We stash our bikes and find a long way around to the ocean. It’s a different scene out here… dark and magical, the barely visible beach littered with giant driftwood. Distant voices and windblown firesmoke rise from countless campsites, including the largest one of all. Their cross, grand and backlit now, towers magnificently over the scene like something from Dante.
We drop to hands and knees in the wet sand and let our eyes adjust. Moving slowly from driftwood to dune, we work our way toward the objective, absurdly conscious of playing junior commando. I have a brief thought about Maggie, warm in the bus somewhere up the beach.
Voices! Close! We drop to our bellies and wait, breathless.
“Paraaiise!” in an exaggerated TV evangelist voice. Giggles. “You drunk too, man?”
“Ohh, a little. This is great. Did you see Sister Sara back there?”
“Yea and verily, Brother. The woman’s feeling no pain!”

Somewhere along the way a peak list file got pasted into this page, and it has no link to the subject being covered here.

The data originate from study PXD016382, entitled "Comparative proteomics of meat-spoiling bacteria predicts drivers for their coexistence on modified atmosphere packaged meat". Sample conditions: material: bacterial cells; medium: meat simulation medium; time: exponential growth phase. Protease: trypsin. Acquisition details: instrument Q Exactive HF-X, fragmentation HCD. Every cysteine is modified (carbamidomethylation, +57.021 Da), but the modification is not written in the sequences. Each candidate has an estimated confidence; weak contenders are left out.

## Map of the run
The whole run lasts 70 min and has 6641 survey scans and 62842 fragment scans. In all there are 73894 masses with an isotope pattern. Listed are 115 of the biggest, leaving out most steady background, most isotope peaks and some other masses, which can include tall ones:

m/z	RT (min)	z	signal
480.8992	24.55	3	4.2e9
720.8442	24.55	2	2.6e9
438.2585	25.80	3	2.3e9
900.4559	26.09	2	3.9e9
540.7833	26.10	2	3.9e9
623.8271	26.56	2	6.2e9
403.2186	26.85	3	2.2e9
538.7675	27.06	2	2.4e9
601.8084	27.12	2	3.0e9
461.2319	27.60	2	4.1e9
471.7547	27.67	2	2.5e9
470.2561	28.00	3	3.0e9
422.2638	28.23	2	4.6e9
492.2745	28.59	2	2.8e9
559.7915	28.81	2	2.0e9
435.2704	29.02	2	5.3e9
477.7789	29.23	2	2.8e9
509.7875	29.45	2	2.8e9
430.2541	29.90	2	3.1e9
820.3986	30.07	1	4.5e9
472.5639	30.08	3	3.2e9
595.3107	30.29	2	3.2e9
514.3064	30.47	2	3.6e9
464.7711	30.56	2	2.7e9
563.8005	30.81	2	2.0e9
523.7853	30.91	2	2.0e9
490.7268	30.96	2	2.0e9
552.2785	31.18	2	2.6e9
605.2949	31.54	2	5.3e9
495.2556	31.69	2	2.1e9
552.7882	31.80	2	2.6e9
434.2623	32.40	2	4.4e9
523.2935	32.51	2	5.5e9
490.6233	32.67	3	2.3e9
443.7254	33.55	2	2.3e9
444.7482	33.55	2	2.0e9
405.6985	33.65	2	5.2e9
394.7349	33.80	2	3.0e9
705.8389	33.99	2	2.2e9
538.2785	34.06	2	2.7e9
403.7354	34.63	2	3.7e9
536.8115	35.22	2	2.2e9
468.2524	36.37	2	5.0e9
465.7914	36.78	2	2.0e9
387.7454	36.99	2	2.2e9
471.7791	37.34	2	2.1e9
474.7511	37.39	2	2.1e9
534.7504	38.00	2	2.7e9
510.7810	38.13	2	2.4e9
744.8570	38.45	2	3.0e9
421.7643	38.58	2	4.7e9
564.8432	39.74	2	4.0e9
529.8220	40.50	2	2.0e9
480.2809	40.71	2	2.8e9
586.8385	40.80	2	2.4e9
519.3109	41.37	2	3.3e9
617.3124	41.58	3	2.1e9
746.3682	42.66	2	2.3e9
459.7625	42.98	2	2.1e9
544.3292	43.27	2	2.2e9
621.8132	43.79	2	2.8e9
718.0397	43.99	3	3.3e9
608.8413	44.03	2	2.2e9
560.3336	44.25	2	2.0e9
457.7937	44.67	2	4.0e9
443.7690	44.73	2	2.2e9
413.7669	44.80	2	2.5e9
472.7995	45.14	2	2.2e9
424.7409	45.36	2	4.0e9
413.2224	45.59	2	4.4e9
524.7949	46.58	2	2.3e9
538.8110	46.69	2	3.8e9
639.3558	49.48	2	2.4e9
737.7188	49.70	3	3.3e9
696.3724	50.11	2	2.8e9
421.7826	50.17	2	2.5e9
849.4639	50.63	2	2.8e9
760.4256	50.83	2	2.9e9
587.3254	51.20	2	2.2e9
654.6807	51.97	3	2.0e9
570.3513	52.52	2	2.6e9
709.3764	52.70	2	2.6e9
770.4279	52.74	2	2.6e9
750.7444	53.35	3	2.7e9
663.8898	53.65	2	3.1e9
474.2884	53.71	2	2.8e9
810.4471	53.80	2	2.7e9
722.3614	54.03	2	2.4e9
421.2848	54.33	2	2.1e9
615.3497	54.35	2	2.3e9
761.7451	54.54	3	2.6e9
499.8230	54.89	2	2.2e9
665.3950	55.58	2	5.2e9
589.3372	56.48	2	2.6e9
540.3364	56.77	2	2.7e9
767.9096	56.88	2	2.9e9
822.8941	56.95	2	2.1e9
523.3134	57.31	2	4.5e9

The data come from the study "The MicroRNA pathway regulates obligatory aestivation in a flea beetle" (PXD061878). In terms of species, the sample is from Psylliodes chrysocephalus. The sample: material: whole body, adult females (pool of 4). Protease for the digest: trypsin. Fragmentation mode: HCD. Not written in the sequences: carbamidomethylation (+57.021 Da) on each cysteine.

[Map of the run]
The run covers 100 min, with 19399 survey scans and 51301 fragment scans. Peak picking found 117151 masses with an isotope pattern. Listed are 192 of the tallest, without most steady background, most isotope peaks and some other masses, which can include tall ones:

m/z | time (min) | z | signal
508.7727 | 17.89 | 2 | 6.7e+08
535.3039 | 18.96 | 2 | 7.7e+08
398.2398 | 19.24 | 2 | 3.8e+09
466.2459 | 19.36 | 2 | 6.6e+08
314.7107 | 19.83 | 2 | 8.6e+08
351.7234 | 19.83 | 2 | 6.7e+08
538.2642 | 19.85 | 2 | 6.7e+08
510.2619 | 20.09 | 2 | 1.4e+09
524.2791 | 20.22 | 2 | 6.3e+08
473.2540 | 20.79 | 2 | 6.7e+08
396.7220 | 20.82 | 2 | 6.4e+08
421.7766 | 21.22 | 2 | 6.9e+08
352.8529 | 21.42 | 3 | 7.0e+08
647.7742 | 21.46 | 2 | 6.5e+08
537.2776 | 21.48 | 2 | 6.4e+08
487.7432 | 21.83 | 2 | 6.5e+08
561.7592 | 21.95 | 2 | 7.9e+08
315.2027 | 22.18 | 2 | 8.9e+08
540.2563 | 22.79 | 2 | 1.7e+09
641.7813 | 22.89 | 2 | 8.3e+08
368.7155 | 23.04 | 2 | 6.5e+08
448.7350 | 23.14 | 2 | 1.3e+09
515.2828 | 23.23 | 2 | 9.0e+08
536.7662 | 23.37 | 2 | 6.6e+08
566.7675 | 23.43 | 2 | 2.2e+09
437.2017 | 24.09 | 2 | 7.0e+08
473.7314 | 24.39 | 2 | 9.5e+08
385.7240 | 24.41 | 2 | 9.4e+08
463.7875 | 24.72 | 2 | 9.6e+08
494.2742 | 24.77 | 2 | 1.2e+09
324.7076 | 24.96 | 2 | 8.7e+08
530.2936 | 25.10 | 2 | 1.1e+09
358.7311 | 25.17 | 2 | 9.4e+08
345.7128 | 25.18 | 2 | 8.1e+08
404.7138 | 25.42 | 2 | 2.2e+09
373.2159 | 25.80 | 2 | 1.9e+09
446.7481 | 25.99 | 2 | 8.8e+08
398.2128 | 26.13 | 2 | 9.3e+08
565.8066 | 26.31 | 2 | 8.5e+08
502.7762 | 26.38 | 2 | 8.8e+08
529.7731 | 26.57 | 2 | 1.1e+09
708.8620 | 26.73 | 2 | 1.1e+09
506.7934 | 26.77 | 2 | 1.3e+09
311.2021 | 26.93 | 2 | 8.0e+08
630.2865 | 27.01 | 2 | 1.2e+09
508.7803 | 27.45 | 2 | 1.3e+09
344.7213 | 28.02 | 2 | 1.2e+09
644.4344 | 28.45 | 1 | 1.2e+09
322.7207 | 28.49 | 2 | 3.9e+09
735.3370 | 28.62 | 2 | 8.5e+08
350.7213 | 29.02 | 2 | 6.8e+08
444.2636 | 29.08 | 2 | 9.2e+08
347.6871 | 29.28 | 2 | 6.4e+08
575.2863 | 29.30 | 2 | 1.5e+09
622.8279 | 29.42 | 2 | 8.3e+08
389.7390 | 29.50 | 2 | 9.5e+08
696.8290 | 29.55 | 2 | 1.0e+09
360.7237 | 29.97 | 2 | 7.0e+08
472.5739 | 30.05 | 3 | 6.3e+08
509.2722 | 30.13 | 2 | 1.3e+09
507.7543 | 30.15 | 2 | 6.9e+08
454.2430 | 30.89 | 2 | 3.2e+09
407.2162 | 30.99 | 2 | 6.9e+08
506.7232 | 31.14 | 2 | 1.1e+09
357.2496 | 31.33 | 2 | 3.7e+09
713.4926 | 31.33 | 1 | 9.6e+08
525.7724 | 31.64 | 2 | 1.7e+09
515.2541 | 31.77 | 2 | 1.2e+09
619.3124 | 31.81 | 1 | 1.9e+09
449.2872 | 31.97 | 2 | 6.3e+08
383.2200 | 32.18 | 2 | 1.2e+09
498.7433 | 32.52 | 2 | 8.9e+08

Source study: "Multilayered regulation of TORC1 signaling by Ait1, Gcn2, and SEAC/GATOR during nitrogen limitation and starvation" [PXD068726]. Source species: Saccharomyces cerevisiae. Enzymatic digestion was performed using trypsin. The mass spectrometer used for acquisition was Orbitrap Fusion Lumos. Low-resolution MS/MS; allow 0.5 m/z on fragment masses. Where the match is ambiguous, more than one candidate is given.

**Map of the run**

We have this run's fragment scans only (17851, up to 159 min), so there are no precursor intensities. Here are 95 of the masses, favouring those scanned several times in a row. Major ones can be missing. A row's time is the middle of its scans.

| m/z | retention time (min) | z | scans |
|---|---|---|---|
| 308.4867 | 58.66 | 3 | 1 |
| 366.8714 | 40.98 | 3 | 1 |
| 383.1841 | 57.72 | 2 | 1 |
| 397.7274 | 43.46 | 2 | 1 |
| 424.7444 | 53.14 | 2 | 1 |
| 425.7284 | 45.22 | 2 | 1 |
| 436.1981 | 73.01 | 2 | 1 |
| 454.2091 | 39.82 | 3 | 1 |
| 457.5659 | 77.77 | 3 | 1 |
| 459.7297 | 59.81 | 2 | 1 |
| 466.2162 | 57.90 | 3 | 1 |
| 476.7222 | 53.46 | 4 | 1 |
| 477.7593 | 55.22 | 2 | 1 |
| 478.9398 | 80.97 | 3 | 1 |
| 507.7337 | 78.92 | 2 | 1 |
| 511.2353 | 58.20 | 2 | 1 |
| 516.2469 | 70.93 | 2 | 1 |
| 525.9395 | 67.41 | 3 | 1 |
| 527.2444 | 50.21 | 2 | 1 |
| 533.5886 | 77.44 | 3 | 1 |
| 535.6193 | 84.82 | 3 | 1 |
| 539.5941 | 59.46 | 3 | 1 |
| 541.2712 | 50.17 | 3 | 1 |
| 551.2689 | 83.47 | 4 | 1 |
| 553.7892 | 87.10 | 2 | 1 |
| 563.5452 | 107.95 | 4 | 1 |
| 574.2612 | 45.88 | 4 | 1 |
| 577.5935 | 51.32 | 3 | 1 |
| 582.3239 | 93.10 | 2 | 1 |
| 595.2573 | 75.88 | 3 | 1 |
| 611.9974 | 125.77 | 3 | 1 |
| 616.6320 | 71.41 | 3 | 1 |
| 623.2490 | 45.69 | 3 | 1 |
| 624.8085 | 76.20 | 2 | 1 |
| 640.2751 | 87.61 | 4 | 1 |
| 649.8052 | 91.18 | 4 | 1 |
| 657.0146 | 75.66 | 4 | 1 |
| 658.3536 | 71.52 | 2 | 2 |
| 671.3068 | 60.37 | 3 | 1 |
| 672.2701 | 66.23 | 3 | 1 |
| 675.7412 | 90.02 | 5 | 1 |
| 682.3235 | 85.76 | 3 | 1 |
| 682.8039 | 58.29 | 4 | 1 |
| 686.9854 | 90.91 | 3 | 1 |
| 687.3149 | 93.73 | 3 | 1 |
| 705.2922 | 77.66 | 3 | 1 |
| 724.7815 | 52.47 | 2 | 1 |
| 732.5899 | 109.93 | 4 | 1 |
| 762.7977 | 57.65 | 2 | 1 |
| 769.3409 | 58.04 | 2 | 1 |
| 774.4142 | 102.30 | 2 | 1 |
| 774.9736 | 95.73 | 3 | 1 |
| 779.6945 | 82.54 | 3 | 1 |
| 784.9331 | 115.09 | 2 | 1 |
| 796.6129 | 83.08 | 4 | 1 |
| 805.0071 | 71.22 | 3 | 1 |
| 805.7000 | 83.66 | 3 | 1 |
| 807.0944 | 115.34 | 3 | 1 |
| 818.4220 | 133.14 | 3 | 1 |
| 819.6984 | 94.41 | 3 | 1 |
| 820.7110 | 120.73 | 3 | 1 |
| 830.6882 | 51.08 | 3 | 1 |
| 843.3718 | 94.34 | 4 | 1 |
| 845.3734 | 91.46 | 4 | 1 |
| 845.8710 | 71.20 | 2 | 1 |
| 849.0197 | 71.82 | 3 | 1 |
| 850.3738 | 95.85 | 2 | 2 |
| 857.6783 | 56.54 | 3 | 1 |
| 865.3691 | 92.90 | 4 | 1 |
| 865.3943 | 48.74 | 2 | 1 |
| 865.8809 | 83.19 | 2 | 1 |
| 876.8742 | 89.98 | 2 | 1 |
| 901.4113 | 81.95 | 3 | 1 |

A new voice, female, heading our way from the Christian fire. “Oh shit! Who’s out there?”
“Just us Brethren, taking a Righteous Leak in God’s country. No peeking now…”
Giggles. “I can’t see a thing— oooff!” Muffled sounds of a struggle and more laughter.
“These are hard-core Christians?” I ask Jerry in a whisper.
“Incredible! This is quite an education.”
“I think we’re on to something. Let’s get a little closer.”
Creeping on our bellies, we approach the sacred icon as the Chosen Few continue their revelry. Tall grasses tickle our faces; sand works its way into our clothes. Raindrops tick-tick on my blue nylon jacket. A few inches at a time, we climb the last dune and peek cautiously over.
A few sleepy Christians are standing around the fire, one nursing a beer. Most have apparently stumbled off to bed; we watch the last few for a half hour or so, shivering in wet sand and stiffening into total silence whenever someone crashes cursing into the brush to relieve himself. We are almost at the base of the giant cross, no more than 20 feet from the fire. And… our strategy has just suggested itself: one good push and the giant false advertisement should drop heavily into the flames.
Not wanting to kill anybody, we wait until the last two guys wander up to the candle truck. “OK, let’s hit it!”